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Speech on the Voluntary Assisted Dying Bill 2021

On Wednesday 15 September 2021, I gave a speech on the Voluntary Assisted Dying Bill 2021.  

You can read the full speech below, or in the official Queensland Parliament Record of Proceedings (Hansard).

I rise to speak in vehement support of the Voluntary Assisted Dying Bill. This is a bill about choice and compassion. It is a bill about control and bodily autonomy. It is not a bill about dying so much as it is about dignity. I support this bill not only because it reflects my long held personal view and Greens policy, but because it reflects the view of a clear majority of Queenslanders. While there is strong community support for this bill, opinions are diverse and I genuinely appreciate the time of each and every constituent who has made the effort to contact me to share their views whether or not we see eye to eye on the issue. We will never find a universally acceptable position on an issue that is so deeply embedded in our individual values and beliefs. However, we are a secular society and there is simply no denying that the majority of the people we represent support choice, autonomy and dignity at the end of the life.

The truth of it, I believe, is that most Queenslanders and Australians have supported this reform for a long time now. This includes people like Anthea from Toowong, who wrote to me about her father, who died of prostate cancer in 2017. She said that in one incident he was forced to soil himself because the nurses insisted it would be too painful for him to go to the toilet. In Anthea’s words—

My father valued dignity above all else. He would never have wanted to be forced into being in this position ... I was relieved when he finally died, but when we saw the body before the undertakers came, his face was in a grimace of horror. I will always be haunted by that.

Alison from St Lucia saw her brother die a long, painful and dreadful death in 2016 as a result of bowel cancer. She said—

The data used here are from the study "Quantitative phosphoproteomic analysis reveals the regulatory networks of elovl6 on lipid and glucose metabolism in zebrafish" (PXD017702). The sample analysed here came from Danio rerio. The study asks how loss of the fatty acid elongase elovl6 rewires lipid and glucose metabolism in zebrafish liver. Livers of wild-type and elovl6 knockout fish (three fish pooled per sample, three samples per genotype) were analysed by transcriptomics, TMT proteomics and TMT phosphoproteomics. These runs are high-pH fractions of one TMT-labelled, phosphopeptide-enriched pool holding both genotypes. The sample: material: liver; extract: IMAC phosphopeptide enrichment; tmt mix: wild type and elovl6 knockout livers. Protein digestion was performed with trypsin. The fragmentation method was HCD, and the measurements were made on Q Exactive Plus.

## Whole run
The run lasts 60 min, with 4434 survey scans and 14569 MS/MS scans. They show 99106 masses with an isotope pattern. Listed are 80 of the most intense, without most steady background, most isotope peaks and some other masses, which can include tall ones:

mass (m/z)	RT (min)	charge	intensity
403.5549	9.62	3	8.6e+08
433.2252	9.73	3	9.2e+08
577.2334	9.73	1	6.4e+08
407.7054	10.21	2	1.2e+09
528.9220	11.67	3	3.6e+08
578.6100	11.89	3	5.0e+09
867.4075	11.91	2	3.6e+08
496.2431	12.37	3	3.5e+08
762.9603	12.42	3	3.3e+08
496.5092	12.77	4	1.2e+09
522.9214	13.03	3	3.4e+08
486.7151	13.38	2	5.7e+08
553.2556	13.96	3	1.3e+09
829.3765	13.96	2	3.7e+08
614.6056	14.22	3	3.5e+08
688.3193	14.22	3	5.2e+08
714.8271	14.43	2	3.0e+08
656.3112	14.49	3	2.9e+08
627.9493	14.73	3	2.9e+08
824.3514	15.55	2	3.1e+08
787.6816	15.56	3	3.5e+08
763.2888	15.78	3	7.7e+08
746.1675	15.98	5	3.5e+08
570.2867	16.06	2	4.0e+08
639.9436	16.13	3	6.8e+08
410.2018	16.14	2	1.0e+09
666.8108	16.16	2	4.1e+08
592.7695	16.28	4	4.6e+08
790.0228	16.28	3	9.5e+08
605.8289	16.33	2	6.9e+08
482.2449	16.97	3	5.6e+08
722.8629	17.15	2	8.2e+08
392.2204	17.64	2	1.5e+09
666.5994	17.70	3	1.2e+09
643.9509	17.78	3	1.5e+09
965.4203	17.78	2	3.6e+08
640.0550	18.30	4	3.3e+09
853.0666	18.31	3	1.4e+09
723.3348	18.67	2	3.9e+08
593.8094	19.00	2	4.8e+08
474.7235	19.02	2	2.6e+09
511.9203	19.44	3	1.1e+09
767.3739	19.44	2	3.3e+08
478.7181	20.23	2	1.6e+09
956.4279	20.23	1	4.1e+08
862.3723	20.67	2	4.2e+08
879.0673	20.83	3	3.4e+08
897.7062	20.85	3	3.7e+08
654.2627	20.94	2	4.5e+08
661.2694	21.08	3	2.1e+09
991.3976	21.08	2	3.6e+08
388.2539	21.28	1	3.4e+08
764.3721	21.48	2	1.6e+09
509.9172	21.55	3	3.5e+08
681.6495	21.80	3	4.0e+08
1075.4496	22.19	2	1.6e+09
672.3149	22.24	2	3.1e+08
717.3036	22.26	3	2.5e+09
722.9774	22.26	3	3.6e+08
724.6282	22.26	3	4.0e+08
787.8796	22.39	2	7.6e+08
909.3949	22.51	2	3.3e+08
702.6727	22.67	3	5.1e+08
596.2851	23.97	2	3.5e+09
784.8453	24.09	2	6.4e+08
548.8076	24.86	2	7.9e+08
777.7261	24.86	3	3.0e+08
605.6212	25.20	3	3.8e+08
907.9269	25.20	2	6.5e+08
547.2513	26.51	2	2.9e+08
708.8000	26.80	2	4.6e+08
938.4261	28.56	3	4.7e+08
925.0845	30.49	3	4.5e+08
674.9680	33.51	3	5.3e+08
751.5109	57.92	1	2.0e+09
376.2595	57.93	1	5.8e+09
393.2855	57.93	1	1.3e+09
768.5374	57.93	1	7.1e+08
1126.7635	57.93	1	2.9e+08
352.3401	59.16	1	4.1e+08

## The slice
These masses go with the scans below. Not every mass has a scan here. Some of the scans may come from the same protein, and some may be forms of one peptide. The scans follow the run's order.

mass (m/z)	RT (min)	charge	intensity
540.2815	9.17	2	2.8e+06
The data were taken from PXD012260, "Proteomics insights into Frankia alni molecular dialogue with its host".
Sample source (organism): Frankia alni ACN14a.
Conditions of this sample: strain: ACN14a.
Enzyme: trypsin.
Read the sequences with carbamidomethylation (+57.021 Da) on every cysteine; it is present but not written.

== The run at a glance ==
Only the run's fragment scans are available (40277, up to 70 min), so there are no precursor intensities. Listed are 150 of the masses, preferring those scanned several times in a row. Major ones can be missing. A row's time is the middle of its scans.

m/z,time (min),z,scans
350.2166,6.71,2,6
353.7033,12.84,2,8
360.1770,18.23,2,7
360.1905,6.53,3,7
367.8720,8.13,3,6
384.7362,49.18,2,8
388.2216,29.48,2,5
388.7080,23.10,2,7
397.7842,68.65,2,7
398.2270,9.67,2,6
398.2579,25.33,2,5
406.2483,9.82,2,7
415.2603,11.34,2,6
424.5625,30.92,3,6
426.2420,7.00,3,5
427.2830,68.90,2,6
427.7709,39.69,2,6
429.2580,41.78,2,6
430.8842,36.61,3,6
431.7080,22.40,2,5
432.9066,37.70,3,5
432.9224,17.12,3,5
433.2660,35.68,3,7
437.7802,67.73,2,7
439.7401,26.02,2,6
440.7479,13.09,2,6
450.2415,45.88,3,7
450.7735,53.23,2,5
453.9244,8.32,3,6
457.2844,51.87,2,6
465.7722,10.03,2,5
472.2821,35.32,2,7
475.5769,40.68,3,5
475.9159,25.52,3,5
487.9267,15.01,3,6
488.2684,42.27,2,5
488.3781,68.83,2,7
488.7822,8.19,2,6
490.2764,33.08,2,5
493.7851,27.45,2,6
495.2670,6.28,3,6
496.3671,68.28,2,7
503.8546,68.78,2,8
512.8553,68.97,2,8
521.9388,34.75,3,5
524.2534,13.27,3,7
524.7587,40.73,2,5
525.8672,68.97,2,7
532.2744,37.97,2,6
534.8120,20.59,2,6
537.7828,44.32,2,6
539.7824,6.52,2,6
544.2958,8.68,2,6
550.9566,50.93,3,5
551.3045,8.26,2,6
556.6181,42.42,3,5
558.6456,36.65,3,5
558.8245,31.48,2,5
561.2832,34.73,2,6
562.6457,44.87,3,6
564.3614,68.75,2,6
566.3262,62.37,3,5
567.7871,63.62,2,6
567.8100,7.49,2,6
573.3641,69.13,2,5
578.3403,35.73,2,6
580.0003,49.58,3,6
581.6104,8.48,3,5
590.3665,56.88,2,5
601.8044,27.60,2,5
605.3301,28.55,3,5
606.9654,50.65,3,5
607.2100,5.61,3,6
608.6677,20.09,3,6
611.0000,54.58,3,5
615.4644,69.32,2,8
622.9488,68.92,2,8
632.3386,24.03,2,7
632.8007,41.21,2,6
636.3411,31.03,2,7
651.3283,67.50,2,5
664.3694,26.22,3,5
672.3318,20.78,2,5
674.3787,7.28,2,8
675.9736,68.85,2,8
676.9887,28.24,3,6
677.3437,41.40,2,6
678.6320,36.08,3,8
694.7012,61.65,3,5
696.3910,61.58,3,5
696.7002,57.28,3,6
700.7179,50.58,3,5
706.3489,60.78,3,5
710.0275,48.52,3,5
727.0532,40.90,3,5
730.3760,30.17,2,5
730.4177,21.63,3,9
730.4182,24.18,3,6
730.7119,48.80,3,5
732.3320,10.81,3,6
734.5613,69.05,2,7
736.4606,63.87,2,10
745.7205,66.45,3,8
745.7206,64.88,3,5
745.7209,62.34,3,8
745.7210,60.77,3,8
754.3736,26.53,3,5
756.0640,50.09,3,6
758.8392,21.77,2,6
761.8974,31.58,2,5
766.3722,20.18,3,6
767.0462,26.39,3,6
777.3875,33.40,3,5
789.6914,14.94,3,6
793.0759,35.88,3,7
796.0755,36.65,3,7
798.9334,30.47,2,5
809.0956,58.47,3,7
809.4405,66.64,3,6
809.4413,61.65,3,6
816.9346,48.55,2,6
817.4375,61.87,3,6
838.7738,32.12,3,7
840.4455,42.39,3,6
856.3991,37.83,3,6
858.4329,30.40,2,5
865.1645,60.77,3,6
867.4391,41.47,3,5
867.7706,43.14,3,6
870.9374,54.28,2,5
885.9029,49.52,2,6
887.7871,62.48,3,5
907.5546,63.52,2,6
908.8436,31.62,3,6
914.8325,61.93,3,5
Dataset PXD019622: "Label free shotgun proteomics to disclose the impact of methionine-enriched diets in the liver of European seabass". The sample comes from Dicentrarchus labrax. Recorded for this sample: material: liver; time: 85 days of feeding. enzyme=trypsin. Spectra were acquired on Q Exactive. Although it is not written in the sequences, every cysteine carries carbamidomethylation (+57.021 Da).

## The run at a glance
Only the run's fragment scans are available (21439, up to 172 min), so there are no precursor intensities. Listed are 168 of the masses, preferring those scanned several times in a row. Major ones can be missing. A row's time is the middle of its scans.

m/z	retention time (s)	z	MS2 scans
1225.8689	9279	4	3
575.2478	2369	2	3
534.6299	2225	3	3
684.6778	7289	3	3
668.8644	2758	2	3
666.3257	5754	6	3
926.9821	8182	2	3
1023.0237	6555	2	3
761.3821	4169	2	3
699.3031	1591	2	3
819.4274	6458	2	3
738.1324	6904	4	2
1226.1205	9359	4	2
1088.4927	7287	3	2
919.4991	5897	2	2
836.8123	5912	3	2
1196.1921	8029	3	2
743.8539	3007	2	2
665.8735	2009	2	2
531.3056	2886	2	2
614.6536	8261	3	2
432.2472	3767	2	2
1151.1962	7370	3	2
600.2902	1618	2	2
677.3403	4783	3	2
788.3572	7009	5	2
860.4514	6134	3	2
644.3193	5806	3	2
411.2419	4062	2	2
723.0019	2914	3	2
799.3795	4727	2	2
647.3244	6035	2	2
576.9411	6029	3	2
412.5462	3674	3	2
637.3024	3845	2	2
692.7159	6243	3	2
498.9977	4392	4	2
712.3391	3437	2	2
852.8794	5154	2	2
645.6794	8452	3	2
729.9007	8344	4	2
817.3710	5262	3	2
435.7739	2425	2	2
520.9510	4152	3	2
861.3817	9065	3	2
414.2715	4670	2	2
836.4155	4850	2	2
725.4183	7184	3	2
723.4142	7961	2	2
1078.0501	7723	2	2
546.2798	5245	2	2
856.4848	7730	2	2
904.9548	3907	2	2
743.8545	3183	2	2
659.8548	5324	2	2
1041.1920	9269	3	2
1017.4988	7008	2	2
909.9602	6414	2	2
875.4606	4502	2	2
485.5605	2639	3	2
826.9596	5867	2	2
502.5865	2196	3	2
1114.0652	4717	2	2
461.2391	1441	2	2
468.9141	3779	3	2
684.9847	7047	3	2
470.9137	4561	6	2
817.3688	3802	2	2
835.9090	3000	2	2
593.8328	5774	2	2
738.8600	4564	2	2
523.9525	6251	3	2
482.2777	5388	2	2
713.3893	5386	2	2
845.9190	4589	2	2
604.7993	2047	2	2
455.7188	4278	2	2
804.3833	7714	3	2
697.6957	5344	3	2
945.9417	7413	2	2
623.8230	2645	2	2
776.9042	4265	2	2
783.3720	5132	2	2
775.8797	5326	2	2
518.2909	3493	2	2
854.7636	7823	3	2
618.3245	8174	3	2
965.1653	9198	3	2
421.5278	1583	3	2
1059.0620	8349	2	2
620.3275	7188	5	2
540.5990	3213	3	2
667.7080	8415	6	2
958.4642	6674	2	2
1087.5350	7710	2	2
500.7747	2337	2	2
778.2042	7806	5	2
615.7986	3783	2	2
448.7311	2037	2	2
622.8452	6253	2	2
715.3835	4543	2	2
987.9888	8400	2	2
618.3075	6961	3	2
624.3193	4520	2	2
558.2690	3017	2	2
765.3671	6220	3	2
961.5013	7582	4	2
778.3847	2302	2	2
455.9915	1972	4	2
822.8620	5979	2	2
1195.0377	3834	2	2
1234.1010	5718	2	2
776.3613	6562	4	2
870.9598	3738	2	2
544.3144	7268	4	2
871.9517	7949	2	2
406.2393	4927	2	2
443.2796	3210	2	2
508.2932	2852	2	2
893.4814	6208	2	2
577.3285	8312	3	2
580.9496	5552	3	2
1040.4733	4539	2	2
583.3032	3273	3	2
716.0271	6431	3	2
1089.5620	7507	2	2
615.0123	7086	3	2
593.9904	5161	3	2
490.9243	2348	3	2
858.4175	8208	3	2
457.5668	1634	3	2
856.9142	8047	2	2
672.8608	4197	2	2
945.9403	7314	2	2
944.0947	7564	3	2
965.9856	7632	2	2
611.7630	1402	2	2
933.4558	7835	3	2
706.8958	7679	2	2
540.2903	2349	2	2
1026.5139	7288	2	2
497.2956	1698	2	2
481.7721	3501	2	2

He was a euthanasia supporter but the choice was not available to him. I would never wish to have my family see me in similar circumstances & sincerely wish to be able to control my death, if necessary.

 As I have heard countless times throughout the committee inquiries, at the vigil earlier this week and throughout this debate, this legislation comes too late for countless Queenslanders and their families. For that and for the needless suffering you are experiencing or that you have witnessed, I want to express my deep sorrow.

My experience as a member of the health committee that inquired into this issue during the last parliament was at times truly harrowing. I approached it with an open mind, but it only served to reinforce for me the need for each person facing terminal illness to have choice and control in their final days. So many others have already said this in this debate, but it bears repeating. The evidence heard by the committee put beyond any doubt that palliative care cannot alleviate all pain and suffering despite the improvements in recent decades and the best efforts of palliative care specialists. That said, I do not know a single VAD advocate who is not simultaneously arguing the case for better palliative care funding.

I, like others, welcomed the government’s announcement last year of additional palliative care funding, but it amounts to just under $30 million a year over four years. That is only about 10 per cent of what Palliative Care Queensland says is necessary to provide universal quality palliative care in Queensland. I implore the government to urgently fully fund the vitally important work of our palliative care sector. It would be completely unconscionable, in my view, to deny choice to terminally ill patients until we reach this benchmark. No Queenslander should have their choice limited by inadequate palliative care funding, but even where the best care is available, terminally ill people deserve to have control over the end of their life.

I want to take a moment to reflect on concerns that have been raised about the implications of this law for people living with a disability. Like every other person, they deserve the right to exercise individual autonomy, self-determination and the freedom to make one’s own choices. The persistent and pervasive ableism in society, our failure to ensure all people with disabilities are able to live the most autonomous life possible, and the prevalence of abuse and coercion by carers create an entirely reasonable fear around the potential misuse of these laws. Disability advocates addressed these concerns head-on in the recent committee hearings.

QAI in particular highlighted the need to ensure sufficient safeguards including legislative, cultural and resourcing changes that will endure for as long as the voluntary assisted dying scheme exists. The cultural and resourcing safeguards are necessarily outside the scope of this bill, but these are safeguards that, in QAI’s view, remain most uncertain and require the strongest focus from government. I would encourage the government to continue to work with these advocates to progress those cultural and resourcing safeguards with the urgency they deserve.